Gaza experiencing ‘humanitarian emergency’ warn MAP

 

Press release: 24 August 2017

The situation in Gaza has reached its lowest ebb outside of periods of military attack and should now be considered a humanitarian emergency, Medical Aid for Palestinians (MAP) has today warned.

Gaza has suffered a decline of living standards since Israel’s imposition of a blockade and closure in 2007. This is now exacerbated by severe electricity shortages, with daily blackouts of 18-20 hours and many homes receiving just two hours of mains electricity per day.

Water treatment and desalination plants can only operate minimal services, and 73% of the shoreline is now dangerously polluted. In July, a five-year-old boy fell ill after swimming in the sea and became the first reported death linked to this contamination.

The ICRC recently warned of the impending “systemic collapse” of Gaza’s infrastructure and economy and of a looming “public health and environmental crisis”. Gaza’s medical system is heavily impacted. Electricity shortages necessitate significant reductions in vital hospital services, including sterilisation and cleaning. Infection rates are soaring.  Diagnostic services are limited to when mains electricity is available, and voltage fluctuations have damaged sensitive medical equipment such as MRI machines.

Medical supplies are depleted. In July, the Ministry of Health in Gaza reported that 40% of essential medicines and 34% of medical disposables were at ‘zero stock’ (meaning that less than a month’s supply is available) including half of all cancer drugs.

Despite the increased need, patients encounter unprecedented barriers to accessing life-saving treatment outside Gaza. In June, Israel approved permits for less than half (49.5%) of all patients seeking to exit for treatment in East Jerusalem, the West Bank or abroad. For its part, the Ministry of Health in Ramallah granted financial coverage for only 477 referrals for treatment outside of Gaza, 80% lower than the monthly average in 2016. At least 25 patients are recorded to have died so far this year after being prevented from exiting Gaza for treatment.

In 2012, the UN warned that Gaza could be unliveable by 2020. For patients now unable to access the care they need inside or get out for treatment elsewhere, Gaza is already unliveable.

Aimee Shalan, CEO of MAP said: “Gaza is experiencing a humanitarian emergency, but when bombs are not falling, the international community pays little attention. Without immediate humanitarian aid and concerted political and diplomatic efforts to end the blockade, the result will be the same: avoidable loss of life and the further collapse of a health sector which is already struggling to provide the barest minimum of care.”

In June, the UN launched an urgent funding appeal for a US$25 million package of urgent lifesaving health, water and sanitation, and food security interventions to stabilise Gaza. So far, only 24% of the appeal’s funding has been raised from international donor governments.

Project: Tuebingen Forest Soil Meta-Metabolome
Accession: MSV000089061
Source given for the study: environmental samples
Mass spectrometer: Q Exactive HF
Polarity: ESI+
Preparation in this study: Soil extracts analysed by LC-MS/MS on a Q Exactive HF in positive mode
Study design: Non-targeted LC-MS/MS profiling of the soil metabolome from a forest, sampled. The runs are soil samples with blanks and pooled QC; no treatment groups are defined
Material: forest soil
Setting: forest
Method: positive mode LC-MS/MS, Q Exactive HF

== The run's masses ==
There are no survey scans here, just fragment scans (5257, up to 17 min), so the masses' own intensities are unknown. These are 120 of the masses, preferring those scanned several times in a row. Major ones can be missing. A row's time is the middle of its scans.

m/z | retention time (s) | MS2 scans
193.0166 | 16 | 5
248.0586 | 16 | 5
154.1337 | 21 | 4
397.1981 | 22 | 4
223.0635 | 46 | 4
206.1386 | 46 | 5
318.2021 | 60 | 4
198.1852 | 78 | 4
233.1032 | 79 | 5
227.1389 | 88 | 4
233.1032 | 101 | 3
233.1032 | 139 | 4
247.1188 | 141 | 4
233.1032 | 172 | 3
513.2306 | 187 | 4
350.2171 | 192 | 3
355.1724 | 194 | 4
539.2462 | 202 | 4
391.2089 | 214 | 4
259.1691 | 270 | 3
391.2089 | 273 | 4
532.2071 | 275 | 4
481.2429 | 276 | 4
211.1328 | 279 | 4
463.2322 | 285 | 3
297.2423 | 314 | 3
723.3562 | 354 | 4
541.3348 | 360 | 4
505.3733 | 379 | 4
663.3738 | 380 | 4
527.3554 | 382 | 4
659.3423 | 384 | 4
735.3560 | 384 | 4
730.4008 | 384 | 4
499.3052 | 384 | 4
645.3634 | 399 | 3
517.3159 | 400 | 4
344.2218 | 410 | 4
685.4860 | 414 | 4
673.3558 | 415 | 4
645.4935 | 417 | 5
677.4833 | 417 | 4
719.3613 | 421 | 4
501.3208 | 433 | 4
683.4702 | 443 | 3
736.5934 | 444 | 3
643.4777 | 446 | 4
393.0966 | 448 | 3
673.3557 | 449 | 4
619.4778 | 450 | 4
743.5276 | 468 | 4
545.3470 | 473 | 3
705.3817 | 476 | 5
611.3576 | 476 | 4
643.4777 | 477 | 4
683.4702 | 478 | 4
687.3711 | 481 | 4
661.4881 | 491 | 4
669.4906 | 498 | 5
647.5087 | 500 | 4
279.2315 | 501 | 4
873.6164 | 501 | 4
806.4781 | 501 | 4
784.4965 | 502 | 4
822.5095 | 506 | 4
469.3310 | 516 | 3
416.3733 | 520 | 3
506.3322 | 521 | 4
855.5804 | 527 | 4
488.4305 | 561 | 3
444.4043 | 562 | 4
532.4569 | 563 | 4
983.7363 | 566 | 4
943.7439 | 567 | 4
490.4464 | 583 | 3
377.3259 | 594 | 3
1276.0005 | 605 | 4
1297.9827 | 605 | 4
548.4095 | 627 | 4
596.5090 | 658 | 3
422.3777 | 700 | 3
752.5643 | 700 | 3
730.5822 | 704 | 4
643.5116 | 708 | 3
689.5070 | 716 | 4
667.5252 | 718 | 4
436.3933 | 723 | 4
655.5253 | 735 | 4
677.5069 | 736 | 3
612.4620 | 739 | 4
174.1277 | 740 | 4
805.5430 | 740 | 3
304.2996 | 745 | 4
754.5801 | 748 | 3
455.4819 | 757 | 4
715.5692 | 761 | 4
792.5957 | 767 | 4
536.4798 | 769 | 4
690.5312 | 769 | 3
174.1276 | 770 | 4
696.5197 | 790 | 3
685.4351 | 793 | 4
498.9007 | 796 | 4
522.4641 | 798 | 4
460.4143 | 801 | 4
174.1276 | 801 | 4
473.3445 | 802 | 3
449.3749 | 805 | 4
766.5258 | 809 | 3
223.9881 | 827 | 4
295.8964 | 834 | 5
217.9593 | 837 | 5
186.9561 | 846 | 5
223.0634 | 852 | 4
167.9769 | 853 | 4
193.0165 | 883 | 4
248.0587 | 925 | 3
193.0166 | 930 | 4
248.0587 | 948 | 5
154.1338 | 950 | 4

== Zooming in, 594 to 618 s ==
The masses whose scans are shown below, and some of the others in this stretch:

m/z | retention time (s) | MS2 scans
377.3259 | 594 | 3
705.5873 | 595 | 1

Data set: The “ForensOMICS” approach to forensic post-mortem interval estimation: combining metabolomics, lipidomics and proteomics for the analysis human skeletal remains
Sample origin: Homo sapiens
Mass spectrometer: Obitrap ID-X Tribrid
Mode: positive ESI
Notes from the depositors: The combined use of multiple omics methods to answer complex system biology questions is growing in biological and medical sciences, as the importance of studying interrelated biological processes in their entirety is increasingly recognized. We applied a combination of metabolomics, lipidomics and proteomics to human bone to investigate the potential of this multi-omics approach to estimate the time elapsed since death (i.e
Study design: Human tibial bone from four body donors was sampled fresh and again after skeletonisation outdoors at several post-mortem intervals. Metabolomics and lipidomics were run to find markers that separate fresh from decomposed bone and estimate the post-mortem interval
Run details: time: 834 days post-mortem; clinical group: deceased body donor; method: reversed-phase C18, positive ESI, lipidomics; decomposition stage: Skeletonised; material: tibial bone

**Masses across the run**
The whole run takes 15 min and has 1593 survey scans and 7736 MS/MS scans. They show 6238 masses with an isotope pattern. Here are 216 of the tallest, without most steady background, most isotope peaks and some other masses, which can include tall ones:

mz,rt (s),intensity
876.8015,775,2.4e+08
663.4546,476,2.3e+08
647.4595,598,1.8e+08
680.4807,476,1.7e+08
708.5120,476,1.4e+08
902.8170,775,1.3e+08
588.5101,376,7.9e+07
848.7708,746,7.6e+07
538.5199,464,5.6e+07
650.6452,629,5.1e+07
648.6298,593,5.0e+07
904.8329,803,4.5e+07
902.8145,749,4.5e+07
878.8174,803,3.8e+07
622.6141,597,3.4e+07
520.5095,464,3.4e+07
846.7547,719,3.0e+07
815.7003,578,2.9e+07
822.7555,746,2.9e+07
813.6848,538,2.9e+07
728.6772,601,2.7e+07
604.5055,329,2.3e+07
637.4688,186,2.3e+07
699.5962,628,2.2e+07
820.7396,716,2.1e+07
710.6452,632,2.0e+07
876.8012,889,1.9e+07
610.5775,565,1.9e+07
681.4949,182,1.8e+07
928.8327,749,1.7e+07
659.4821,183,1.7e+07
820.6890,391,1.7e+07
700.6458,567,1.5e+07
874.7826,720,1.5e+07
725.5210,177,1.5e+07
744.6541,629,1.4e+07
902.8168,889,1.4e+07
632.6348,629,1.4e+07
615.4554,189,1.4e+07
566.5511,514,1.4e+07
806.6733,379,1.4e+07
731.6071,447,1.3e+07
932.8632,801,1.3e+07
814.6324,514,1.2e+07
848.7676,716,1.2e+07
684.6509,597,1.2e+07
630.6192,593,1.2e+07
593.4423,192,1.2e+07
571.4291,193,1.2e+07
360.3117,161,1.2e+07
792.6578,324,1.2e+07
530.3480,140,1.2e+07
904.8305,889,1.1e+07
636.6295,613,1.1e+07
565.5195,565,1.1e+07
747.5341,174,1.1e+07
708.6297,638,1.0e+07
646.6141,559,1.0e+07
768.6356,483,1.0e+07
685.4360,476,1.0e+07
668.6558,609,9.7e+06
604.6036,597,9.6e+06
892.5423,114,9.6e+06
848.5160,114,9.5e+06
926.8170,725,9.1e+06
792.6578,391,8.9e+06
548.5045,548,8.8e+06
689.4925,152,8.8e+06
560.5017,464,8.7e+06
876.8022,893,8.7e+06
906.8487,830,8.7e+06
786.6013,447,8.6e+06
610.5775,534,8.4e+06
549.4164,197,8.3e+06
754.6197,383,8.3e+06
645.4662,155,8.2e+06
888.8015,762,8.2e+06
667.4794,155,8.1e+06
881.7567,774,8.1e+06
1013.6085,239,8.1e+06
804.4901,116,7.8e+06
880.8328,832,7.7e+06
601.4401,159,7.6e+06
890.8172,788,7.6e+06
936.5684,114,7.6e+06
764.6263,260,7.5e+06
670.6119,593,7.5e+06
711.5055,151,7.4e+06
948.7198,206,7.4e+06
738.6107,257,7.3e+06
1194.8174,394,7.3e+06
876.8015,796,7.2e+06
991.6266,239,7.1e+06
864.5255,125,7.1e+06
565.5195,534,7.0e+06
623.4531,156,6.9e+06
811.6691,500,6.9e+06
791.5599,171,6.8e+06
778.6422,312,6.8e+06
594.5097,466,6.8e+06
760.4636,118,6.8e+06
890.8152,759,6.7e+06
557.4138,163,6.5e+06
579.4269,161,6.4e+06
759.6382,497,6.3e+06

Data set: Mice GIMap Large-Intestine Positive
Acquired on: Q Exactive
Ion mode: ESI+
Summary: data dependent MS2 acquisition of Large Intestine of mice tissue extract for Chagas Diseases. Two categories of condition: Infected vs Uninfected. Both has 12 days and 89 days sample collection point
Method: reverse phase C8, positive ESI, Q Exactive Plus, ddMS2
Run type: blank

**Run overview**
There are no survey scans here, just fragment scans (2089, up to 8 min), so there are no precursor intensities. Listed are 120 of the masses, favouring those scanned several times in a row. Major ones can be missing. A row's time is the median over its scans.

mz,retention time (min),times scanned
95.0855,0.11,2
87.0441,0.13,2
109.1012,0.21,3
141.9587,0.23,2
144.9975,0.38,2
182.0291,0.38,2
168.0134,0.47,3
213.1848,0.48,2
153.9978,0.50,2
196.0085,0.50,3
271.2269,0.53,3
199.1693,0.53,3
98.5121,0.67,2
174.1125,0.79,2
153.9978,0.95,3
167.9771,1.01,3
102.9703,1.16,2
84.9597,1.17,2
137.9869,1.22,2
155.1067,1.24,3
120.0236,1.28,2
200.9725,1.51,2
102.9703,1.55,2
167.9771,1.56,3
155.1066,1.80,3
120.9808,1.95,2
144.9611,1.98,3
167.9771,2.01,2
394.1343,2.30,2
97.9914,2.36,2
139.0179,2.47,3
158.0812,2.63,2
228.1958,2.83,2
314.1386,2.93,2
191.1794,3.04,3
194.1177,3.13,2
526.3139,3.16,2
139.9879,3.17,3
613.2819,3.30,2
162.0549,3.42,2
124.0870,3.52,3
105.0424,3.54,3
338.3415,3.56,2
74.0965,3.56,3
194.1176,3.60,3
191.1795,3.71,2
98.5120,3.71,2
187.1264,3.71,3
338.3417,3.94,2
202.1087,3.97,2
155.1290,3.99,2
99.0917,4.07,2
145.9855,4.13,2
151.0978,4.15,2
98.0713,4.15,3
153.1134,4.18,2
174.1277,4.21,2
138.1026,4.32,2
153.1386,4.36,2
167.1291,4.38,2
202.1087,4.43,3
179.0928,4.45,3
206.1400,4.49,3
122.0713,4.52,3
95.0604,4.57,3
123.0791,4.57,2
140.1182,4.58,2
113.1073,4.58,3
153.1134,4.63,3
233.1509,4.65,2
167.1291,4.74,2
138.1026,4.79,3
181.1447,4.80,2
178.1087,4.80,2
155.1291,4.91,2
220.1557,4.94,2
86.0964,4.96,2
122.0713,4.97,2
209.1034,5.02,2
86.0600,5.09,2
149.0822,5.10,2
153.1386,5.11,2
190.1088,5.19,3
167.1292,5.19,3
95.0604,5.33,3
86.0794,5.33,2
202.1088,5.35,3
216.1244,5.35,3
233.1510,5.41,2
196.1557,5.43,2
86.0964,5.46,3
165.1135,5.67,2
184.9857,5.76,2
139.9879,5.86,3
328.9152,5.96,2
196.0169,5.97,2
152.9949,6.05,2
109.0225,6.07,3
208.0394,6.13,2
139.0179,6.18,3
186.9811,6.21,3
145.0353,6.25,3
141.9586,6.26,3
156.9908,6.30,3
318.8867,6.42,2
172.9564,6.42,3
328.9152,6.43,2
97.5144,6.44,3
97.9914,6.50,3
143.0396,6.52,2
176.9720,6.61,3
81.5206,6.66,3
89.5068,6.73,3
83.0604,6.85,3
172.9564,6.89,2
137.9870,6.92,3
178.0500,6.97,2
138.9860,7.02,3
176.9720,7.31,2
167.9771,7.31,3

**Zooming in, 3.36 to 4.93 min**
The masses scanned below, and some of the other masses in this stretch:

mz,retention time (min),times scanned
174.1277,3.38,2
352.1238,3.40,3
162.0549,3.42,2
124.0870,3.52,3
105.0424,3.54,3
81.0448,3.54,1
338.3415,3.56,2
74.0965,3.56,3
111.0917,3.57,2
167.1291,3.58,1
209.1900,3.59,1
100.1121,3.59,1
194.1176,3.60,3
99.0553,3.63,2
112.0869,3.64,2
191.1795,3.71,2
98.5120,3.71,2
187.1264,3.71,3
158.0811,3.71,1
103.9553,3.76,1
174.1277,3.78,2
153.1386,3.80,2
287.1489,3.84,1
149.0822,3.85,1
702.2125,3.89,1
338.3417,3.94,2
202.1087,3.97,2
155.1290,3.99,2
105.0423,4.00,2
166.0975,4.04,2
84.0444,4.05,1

As the occupying power, Israel has an international legal obligation to ensure humanitarian assistance to the population under its control, including access to medical care. Palestinian duty-bearers are also obliged to respect, protect and fulfil the rights of the population and ensure access to medical care without discrimination, insofar as they are able within the constraints of occupation.


Case study: Newborn babies at risk

Gaza’s humanitarian deterioration is particularly dangerous for Gaza’s youngest residents.

Neonatal intensive care units in Gaza have experienced dangerous levels of overcrowding, putting the lives of babies at risk. Worsening maternal nutrition and increasing rates of premature and low-birth-weight babies have increased the number of cases referred to these units. At the same time, limited availability of essential medicines and consumables and increasing obstacles to transfers to hospitals outside of Gaza for care mean babies are needing to stay in intensive care incubators for longer.

During one incident in August, medical staff at Al Shifa Hospital in Gaza City were forced to provide intensive care for 71 babies in a neonatal unit with capacity for just 43. This meant multiple critically-ill babies sharing incubators. In the UK, babies requiring high-level critical care are typically provided 1:1 or 1:2 nurse-to-baby care. During this critical incident in Gaza, the ratio of staff-to-babies was 1:7.  Overcrowding of this type makes adequate monitoring and infection control impossible.

Electricity outages due to faulty backup generators, which currently run for up to 20 hours per day in hospitals, have in some cases also meant that nurses have had to hand-ventilate babies for up to 50 minutes at a time while they wait for power to be restored.

MAP’s support to babies in Gaza: Since 2008, MAP has been providing training, medicines, disposables and equipment to obstetric and neonatal units in Gaza.

Between April 2015 and June 2017, MAP trained 206 doctors, nurses and midwives in neonatal life support in Gaza, and supported 10 nurses to train in neonatal intensive care skills and care management at Al Makassed Hospital in East Jerusalem. Lifesaving medicines and equipment were also provided to six neonatal intensive care units in Gaza by MAP.


 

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